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Abstract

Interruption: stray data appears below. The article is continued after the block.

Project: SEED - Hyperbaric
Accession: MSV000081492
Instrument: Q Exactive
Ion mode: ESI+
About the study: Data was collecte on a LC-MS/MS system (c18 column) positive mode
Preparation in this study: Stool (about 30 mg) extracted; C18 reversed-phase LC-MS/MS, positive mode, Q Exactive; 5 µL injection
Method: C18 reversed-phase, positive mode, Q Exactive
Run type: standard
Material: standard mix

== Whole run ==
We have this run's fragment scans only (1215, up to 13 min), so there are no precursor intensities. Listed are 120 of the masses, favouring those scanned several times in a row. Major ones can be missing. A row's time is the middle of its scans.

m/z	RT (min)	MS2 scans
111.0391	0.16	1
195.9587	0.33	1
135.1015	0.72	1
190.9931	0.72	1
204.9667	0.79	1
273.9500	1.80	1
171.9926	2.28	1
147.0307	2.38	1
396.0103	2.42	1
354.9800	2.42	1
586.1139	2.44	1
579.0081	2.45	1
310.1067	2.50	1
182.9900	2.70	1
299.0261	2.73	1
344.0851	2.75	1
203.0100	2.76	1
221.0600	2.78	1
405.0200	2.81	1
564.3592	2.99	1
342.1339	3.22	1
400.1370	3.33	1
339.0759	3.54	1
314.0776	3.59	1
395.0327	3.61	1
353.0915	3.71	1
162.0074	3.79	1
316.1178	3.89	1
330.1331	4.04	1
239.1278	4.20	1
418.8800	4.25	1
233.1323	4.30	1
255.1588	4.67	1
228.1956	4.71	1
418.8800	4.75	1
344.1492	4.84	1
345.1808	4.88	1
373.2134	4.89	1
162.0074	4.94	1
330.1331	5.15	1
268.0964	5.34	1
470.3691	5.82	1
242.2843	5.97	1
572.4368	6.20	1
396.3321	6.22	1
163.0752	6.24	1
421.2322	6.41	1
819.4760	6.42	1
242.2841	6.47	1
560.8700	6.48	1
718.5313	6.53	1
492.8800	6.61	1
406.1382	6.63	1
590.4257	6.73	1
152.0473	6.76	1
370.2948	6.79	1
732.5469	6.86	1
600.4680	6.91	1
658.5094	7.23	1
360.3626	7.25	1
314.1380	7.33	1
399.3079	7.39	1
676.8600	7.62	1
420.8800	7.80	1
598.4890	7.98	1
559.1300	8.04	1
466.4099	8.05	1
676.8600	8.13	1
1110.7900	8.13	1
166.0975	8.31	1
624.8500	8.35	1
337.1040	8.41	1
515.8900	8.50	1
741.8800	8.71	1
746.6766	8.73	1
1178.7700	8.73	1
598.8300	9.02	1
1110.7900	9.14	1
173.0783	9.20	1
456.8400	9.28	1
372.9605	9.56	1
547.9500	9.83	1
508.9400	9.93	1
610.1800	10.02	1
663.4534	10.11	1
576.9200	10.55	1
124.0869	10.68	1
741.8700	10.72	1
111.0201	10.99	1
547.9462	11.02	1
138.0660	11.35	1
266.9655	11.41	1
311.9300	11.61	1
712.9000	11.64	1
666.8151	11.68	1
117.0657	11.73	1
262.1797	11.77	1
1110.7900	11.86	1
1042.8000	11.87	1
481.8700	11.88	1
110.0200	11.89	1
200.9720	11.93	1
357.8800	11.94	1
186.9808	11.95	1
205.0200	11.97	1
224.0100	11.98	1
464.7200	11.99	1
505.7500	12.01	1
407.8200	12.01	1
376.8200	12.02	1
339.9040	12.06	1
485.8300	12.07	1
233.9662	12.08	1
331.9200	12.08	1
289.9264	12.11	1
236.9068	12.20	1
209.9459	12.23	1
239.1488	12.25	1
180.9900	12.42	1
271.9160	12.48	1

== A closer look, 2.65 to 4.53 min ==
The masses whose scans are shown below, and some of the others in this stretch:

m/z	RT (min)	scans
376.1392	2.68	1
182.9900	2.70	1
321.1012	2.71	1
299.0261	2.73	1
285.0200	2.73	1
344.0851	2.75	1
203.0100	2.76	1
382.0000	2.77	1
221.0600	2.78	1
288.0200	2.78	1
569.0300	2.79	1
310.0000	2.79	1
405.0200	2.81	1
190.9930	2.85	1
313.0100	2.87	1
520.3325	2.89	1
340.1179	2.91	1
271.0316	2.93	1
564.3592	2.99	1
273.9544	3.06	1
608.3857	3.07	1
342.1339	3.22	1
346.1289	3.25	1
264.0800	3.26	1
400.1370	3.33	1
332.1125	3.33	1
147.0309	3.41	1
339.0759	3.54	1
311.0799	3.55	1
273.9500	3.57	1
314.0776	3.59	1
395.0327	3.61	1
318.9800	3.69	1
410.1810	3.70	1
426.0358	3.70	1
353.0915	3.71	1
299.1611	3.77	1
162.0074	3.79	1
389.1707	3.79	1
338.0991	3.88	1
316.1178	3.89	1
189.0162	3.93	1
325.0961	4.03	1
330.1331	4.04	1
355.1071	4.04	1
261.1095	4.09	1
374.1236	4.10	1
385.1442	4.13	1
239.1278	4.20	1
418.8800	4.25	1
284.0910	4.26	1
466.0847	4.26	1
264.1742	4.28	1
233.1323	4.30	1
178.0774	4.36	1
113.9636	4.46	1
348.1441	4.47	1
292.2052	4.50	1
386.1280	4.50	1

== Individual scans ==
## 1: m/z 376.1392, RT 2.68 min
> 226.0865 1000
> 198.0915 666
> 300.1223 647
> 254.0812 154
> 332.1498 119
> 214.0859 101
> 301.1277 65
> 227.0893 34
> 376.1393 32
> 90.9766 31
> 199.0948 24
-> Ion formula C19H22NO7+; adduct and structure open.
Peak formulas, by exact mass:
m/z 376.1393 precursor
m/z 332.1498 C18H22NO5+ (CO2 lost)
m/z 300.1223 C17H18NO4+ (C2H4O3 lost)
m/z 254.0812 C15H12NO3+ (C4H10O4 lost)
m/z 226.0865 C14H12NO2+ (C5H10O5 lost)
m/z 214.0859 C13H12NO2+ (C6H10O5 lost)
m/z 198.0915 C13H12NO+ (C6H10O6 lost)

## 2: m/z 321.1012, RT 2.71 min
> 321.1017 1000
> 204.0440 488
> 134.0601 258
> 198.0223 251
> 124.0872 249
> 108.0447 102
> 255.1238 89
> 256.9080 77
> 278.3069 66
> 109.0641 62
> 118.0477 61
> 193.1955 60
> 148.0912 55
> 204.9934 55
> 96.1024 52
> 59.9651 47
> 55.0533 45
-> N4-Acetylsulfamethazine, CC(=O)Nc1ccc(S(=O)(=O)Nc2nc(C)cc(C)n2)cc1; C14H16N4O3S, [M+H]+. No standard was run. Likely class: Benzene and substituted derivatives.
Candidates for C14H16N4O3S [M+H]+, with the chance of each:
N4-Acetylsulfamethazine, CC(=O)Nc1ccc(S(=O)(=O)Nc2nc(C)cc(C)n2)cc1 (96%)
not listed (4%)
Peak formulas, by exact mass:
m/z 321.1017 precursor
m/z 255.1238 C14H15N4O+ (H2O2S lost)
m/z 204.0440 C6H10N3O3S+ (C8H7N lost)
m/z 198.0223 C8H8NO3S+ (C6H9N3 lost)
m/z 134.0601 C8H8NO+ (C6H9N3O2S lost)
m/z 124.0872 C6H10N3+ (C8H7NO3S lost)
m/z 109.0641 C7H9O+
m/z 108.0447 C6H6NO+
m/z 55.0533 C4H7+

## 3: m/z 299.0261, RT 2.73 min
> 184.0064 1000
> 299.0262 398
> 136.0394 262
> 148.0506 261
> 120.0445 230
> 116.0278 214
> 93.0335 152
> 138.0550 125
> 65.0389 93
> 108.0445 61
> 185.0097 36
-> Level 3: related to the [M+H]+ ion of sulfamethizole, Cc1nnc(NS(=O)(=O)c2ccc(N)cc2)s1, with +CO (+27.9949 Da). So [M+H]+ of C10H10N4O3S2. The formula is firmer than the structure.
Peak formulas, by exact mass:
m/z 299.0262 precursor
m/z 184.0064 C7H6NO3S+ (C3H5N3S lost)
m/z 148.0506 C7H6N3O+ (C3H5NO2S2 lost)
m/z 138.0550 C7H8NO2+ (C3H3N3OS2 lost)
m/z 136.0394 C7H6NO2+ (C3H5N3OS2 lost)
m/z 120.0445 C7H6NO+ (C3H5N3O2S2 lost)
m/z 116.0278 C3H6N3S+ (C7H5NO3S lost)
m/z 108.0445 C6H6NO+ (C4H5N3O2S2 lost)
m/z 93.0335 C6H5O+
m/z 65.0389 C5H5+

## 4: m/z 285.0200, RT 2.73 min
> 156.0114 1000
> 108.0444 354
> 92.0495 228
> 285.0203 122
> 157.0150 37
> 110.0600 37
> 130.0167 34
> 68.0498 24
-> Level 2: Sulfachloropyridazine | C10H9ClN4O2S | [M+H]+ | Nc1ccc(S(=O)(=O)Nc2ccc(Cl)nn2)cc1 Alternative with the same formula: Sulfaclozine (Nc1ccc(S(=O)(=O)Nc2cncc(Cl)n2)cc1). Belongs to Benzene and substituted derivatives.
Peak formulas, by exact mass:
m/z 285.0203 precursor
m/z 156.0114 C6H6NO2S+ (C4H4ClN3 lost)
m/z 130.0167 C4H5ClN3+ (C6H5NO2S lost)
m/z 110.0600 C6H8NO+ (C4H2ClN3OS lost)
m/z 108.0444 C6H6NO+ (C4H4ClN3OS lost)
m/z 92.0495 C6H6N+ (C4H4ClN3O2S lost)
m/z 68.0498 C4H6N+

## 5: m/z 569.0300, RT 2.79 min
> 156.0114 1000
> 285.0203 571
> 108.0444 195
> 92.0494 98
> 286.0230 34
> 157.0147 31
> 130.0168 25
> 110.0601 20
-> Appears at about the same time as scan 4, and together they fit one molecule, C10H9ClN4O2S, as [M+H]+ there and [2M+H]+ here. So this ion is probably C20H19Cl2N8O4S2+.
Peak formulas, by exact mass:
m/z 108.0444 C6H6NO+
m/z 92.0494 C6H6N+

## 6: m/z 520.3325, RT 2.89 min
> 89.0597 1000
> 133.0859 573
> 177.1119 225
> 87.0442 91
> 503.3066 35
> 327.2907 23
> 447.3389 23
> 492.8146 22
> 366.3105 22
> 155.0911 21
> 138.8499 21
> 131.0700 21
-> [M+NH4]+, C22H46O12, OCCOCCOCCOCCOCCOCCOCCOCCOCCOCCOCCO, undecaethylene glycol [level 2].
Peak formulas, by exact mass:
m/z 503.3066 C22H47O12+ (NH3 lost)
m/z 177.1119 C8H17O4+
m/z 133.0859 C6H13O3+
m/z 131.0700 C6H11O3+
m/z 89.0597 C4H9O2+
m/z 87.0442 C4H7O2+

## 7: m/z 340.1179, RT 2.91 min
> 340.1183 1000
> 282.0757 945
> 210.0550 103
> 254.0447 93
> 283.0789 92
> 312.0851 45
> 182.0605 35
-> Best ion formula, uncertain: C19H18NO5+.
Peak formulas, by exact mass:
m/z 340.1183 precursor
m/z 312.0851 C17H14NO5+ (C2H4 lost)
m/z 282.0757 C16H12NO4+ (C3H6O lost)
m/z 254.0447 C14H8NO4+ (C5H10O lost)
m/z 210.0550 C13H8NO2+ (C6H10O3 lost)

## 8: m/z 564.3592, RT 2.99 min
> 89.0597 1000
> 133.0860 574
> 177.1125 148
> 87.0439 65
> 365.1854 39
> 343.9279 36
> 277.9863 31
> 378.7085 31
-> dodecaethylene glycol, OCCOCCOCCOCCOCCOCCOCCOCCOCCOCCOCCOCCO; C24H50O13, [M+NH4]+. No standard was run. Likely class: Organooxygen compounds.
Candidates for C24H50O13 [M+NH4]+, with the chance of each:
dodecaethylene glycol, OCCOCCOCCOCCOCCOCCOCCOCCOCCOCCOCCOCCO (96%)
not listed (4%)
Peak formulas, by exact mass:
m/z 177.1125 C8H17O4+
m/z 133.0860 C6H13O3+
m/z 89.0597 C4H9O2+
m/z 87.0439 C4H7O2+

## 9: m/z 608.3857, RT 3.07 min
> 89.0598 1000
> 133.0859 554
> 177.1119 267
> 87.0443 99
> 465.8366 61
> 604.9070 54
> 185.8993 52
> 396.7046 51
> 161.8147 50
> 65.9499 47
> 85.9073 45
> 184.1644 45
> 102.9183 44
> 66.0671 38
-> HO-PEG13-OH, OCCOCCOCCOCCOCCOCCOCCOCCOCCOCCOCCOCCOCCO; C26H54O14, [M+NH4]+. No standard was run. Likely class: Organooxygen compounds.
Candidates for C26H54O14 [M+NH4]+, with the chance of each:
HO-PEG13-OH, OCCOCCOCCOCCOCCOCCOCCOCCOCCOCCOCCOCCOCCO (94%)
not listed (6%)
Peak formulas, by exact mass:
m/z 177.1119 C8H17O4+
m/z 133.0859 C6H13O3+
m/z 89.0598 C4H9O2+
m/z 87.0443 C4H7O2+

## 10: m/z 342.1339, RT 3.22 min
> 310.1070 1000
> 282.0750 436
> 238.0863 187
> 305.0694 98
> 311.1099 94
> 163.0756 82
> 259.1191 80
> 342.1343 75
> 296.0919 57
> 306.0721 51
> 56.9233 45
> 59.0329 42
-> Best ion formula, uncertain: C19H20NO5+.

There is a general need to understand better how context can affect evaluation, usage, and productivity of IT in research and practical settings. This paper investigates how perceived effectiveness of e-mail-style computer-mediated communication (CMC) differs between work and non-work contexts of use, and contrasts these differences with perceived effectiveness of face-to-face communication (FtFC). From the prior literature, we identified seven major activity domains that are prominent in CMC research. We developed a set of activity scales and corresponding measures of normative cognitive effort (NCE) for these domains and conducted an initial study to evaluate the overall instrument. In a second study, we measured perceived effectiveness of the communication mode within each activity domain among subjects who had communicated via e-mail and FtFC over a 15-week period. Some subjects communicated to support team-based software development (work context), and others communicated for personal interest (non-work context). We find communication technologies, activities, and contexts of use jointly determine perceived effectiveness; context influences perceived effectiveness primarily through interactions; and NCE successfully predicts perceived effectiveness based upon normative differences among activities. Our findings extend prior research in the area of task-technology fit to incorporate context effects, suggest that context is an important consideration in designing research, and introduce NCE as a method for predicting fit that can be applied even prior to system design. We conclude that the differential effects of work vs. non-work contexts are too large to be ignored, and we recommend an increased focus on context effects in CMC research and practice.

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